01/17/18 — County's speed of recovery grant use becomes an issue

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County's speed of recovery grant use becomes an issue

By Steve Herring
Published in News on January 17, 2018 5:50 AM

Wayne County is operating at the "speed of the state and federal government" when it come to implementing the activities through its $16.94 million Community Development Block Grant-Disaster Relief program.

And there is nothing that the county can do to speed up the process that includes a 25-page application for those seeking housing assistance, Wayne County Planner Chip Crumpler said.

The county is still waiting on documents to be returned by the state -- including the county-signed grant agreement and the contract with the company administering the grant -- before it can proceed.

"All of these items will be returned before we can take action implementing any of the programs," Crumpler told Wayne County commissioners at their Tuesday morning session. "So there are several things sitting at the state."

The Hurricane Matthew Housing Recovery Application Centers opened on Nov. 30 in Wayne, Cumberland, Robeson and Edgecombe counties -- the counties hardest hit by Matthew.

In addition to taking applications for all housing activities under the CDBG-DR project, intake counselors also determine eligibility for the federal Housing and Urban Development housing assistance.

The center was to have closed Monday, but will now remain open through Feb. 8. After that time, residents can still apply through RMS Harris Associates, the company the county has contracted with to manage the grant.

"These are not county employees (at the center)," County Manager Craig Honeycutt said. "This is a program run by the state. We are just providing them the space at the Veterans Service Center to allow for a more centralized location."

Residents need to be prepared to provide the needed documentation when they visit the center and then come back and see the lengthy process through, Crumpler said.

The county could be taking applications for two years from now if there is a need for it, he said.

"But also we have a lot of work ahead of us," Honeycutt said. "In January, we will begin working with the city of Goldsboro and the town of Mount Olive on the sub-grantee agreements that will be between the municipalities and the county. Goldsboro and Mount Olive will be responsible for implementing the activities directly benefiting their citizens.

"They will also be responsible for satisfying all of the HUD compliance requirement that apply to the expenditures of the grant or funds that they will receive from the county."

Honeycutt was referring to the $400,000 in the grant to place generators at emergency shelters in Mount Olive and Goldsboro. The grant also includes $2,858,558 for flood and drainage activities.

"We also will begin working with Goldsboro, Fremont and Pikeville regarding their stormwater drainage issues," Honeycutt said. "Pikeville and Fremont do not have the staff, so Chip and RMS Harris will do that work for them. We need additional information from them about exact location of drainage piping and households that will be affected before we can begin the environmental process.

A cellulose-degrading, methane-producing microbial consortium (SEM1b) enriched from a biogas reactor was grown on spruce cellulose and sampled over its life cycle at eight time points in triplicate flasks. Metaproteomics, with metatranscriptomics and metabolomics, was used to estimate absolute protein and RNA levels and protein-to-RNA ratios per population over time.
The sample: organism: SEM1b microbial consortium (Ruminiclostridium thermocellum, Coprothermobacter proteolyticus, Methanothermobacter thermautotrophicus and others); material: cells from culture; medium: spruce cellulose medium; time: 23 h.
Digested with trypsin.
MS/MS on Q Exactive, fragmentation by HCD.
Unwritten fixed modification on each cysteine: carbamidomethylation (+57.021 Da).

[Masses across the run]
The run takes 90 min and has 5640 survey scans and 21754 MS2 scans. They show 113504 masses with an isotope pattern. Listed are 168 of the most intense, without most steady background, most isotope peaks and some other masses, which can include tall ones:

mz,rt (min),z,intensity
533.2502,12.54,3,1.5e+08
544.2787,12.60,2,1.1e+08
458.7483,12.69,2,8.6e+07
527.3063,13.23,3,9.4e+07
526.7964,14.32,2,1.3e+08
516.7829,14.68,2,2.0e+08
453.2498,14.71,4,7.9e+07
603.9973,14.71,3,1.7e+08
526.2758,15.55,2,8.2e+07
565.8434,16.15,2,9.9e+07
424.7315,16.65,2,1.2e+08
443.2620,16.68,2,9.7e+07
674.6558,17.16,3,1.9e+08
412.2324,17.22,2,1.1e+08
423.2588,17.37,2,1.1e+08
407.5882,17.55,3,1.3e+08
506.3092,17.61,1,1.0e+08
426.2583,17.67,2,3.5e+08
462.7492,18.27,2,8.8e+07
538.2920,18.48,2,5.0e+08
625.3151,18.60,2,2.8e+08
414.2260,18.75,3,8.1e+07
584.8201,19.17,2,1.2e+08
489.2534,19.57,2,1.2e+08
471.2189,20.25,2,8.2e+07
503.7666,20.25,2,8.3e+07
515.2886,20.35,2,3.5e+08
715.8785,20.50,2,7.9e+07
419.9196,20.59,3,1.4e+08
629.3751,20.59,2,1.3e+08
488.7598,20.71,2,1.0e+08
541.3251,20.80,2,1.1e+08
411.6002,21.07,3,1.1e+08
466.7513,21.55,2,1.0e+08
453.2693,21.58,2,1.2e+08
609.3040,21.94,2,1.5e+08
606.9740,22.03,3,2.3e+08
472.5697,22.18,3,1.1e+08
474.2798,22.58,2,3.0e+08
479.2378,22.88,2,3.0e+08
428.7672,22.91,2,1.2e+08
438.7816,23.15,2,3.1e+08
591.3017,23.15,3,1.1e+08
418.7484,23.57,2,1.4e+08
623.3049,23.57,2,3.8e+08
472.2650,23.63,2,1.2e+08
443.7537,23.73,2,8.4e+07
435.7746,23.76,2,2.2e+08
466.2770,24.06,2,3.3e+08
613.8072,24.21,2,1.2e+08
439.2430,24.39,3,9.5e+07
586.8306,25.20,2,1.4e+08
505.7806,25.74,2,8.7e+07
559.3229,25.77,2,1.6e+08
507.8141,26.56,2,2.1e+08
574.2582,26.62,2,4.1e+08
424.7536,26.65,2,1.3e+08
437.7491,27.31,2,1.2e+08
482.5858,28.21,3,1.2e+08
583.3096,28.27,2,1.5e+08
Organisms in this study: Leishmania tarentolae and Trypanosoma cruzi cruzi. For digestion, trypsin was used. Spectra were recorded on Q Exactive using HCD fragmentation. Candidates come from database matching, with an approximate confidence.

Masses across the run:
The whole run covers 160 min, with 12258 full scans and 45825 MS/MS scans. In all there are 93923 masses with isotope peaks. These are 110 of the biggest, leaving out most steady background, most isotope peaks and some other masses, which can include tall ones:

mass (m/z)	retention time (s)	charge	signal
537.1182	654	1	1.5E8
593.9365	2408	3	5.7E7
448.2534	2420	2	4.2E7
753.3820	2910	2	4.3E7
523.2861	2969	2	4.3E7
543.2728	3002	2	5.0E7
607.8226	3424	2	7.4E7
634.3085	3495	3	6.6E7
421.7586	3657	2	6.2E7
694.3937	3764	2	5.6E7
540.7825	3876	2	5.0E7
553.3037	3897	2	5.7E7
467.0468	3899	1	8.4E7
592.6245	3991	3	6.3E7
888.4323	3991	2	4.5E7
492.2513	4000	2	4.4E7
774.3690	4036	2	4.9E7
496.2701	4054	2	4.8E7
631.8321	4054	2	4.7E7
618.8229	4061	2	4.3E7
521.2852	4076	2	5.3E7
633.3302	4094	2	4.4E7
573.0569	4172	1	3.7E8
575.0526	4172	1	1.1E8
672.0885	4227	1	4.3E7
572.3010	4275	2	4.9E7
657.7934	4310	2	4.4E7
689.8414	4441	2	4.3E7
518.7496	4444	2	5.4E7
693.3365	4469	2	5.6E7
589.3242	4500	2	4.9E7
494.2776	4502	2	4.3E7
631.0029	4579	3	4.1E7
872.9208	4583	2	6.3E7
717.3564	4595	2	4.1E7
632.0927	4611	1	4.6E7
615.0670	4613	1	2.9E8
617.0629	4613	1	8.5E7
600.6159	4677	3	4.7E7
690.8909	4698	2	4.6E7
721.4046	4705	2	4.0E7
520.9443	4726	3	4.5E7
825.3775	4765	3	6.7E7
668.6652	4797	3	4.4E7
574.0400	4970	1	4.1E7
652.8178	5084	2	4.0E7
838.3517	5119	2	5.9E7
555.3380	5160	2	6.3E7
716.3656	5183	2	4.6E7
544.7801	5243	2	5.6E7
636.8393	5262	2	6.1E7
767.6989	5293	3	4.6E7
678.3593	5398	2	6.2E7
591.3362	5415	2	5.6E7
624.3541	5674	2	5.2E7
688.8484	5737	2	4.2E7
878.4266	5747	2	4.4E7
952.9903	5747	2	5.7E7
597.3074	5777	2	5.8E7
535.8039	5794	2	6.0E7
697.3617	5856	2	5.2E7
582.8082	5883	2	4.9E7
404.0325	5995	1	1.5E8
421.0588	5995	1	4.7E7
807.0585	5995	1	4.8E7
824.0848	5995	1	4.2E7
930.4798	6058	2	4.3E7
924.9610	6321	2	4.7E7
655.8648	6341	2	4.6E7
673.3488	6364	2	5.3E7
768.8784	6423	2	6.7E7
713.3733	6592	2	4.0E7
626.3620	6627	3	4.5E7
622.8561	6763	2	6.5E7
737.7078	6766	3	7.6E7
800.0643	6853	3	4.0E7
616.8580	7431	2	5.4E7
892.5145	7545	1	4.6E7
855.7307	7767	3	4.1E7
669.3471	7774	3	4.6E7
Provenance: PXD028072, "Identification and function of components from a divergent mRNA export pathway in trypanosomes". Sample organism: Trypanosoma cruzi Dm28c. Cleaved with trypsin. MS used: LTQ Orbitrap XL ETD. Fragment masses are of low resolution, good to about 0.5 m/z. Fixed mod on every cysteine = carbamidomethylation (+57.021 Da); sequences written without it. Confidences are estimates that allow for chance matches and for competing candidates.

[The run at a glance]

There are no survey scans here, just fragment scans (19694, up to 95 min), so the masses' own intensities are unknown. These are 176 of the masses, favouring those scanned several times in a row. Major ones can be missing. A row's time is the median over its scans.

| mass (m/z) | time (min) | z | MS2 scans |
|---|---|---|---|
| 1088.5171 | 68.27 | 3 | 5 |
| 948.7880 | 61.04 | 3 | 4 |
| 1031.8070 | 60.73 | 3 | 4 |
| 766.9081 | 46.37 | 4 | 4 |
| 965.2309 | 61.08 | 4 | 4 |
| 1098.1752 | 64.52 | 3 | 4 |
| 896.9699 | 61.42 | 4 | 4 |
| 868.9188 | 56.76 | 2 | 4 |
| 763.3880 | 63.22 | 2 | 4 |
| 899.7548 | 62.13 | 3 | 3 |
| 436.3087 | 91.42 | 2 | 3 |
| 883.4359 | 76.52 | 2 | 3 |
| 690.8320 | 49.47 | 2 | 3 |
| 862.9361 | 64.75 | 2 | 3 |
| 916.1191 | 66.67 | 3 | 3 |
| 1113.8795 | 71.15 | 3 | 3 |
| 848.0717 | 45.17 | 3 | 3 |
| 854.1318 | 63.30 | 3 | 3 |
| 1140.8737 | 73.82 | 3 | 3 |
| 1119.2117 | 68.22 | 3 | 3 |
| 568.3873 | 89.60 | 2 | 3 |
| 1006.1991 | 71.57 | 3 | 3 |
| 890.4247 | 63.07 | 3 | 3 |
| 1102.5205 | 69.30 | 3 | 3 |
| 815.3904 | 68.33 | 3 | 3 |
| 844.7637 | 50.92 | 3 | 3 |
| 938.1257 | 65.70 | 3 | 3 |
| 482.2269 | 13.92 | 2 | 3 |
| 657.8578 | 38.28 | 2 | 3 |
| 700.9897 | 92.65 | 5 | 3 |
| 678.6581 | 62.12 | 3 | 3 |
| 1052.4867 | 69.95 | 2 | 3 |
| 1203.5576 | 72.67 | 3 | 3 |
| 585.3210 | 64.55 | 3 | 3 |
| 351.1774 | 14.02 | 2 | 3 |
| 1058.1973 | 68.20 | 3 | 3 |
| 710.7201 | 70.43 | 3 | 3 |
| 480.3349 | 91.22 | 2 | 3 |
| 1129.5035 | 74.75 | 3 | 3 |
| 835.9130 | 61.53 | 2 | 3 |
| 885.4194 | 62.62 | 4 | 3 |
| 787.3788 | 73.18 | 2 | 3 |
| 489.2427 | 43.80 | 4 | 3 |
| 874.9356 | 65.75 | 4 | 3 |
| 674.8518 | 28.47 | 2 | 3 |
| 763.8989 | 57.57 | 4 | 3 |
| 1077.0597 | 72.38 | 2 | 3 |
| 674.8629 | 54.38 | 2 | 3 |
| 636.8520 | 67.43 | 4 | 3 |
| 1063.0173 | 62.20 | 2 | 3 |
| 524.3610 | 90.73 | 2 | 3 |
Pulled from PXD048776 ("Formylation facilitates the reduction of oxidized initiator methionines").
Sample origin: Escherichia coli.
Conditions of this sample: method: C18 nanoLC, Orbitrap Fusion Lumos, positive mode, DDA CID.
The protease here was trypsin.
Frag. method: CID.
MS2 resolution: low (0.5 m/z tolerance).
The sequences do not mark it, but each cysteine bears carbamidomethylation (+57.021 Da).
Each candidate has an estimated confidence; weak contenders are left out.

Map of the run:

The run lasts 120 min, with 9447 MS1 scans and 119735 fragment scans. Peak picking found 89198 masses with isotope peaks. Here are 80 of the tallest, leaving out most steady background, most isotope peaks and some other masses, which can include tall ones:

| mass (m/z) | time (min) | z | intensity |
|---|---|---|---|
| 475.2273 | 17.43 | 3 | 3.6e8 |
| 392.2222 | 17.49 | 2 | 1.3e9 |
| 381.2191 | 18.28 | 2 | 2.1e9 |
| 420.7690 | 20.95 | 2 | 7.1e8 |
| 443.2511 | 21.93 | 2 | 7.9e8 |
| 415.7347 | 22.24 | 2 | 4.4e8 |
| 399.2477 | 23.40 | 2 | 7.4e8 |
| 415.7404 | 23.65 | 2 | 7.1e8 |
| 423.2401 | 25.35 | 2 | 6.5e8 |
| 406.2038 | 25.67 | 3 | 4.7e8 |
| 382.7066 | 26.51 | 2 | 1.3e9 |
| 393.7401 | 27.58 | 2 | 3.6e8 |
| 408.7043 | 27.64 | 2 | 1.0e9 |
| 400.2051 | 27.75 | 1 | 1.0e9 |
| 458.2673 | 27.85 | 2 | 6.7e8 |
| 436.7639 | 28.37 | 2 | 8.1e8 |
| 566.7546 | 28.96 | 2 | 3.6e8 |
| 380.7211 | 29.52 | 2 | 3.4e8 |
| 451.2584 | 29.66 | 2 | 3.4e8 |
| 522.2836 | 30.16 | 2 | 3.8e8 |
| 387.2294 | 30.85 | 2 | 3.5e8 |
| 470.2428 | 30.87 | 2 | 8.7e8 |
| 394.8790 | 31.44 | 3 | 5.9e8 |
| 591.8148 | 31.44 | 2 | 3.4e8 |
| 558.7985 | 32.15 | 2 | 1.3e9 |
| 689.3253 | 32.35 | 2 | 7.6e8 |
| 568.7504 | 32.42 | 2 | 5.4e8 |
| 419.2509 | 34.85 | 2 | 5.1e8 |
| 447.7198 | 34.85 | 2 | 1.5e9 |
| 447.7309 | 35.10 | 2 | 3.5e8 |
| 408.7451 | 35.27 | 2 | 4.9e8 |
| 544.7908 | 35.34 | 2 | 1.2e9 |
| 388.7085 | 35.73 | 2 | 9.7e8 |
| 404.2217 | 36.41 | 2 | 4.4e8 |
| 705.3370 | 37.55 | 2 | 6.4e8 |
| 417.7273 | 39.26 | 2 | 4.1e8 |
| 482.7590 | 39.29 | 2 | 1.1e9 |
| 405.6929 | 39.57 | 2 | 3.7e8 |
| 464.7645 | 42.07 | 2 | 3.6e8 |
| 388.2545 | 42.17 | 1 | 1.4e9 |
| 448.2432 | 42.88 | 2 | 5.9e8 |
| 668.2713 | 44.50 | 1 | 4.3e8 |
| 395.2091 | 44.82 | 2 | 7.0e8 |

"Then we will discuss any changes in the storm drainage needs that may have occurred since the grant was first proposed as well as any changes in the priorities in the storm drainage work that the municipalities may have deemed necessary."

Crumpler said he wanted to clarify comments made by local activist Charles Wright who earlier in the meeting spoke of the need of neighborhood revitalization projects for seven neighborhoods in the county.

Neighborhood revitalization is not part of the grant, Crumpler said.

"That would be very discriminatory program to open it to only seven identified neighborhoods," he said. "It is available to every person in the county. You have to be low-to-moderate income. You have to qualify.

"This is a housing specific grant, 80 percent of it anyway goes to low (income) housing. That is open to any citizen in the county and in any municipality in the county. You have to be low-to-moderate income and have to have a housing need."

Crumpler said those needs include single-family rehab; single-family reconstruction; mobile home repair; mobile home replacement; temporary rental assistance; housing repair reimbursement if the repairs are already made; and flood insurance assistance.

For rental properties there is a small rental rehab projects, he said.

The grant includes $8,831,442 for housing recovery with rehabilitation costs limited to $50,000 per unit.

Also part of this grant agreement is a community recovery activity identified in the resilience plan conducted by the state, Crumpler said.

"Those are the flood and drainage improvements Mr. Honeycutt referenced," he said. "We are already meeting with those jurisdictions on that for Goldsboro, Pikeville and Fremont."

It also includes $700,000 for a new fire station in Seven Springs. However, the Seven Springs Fire Department has obtained other funding for the new station freeing up the $700,000 in the grant to be used elsewhere, probably for housing, Crumpler said.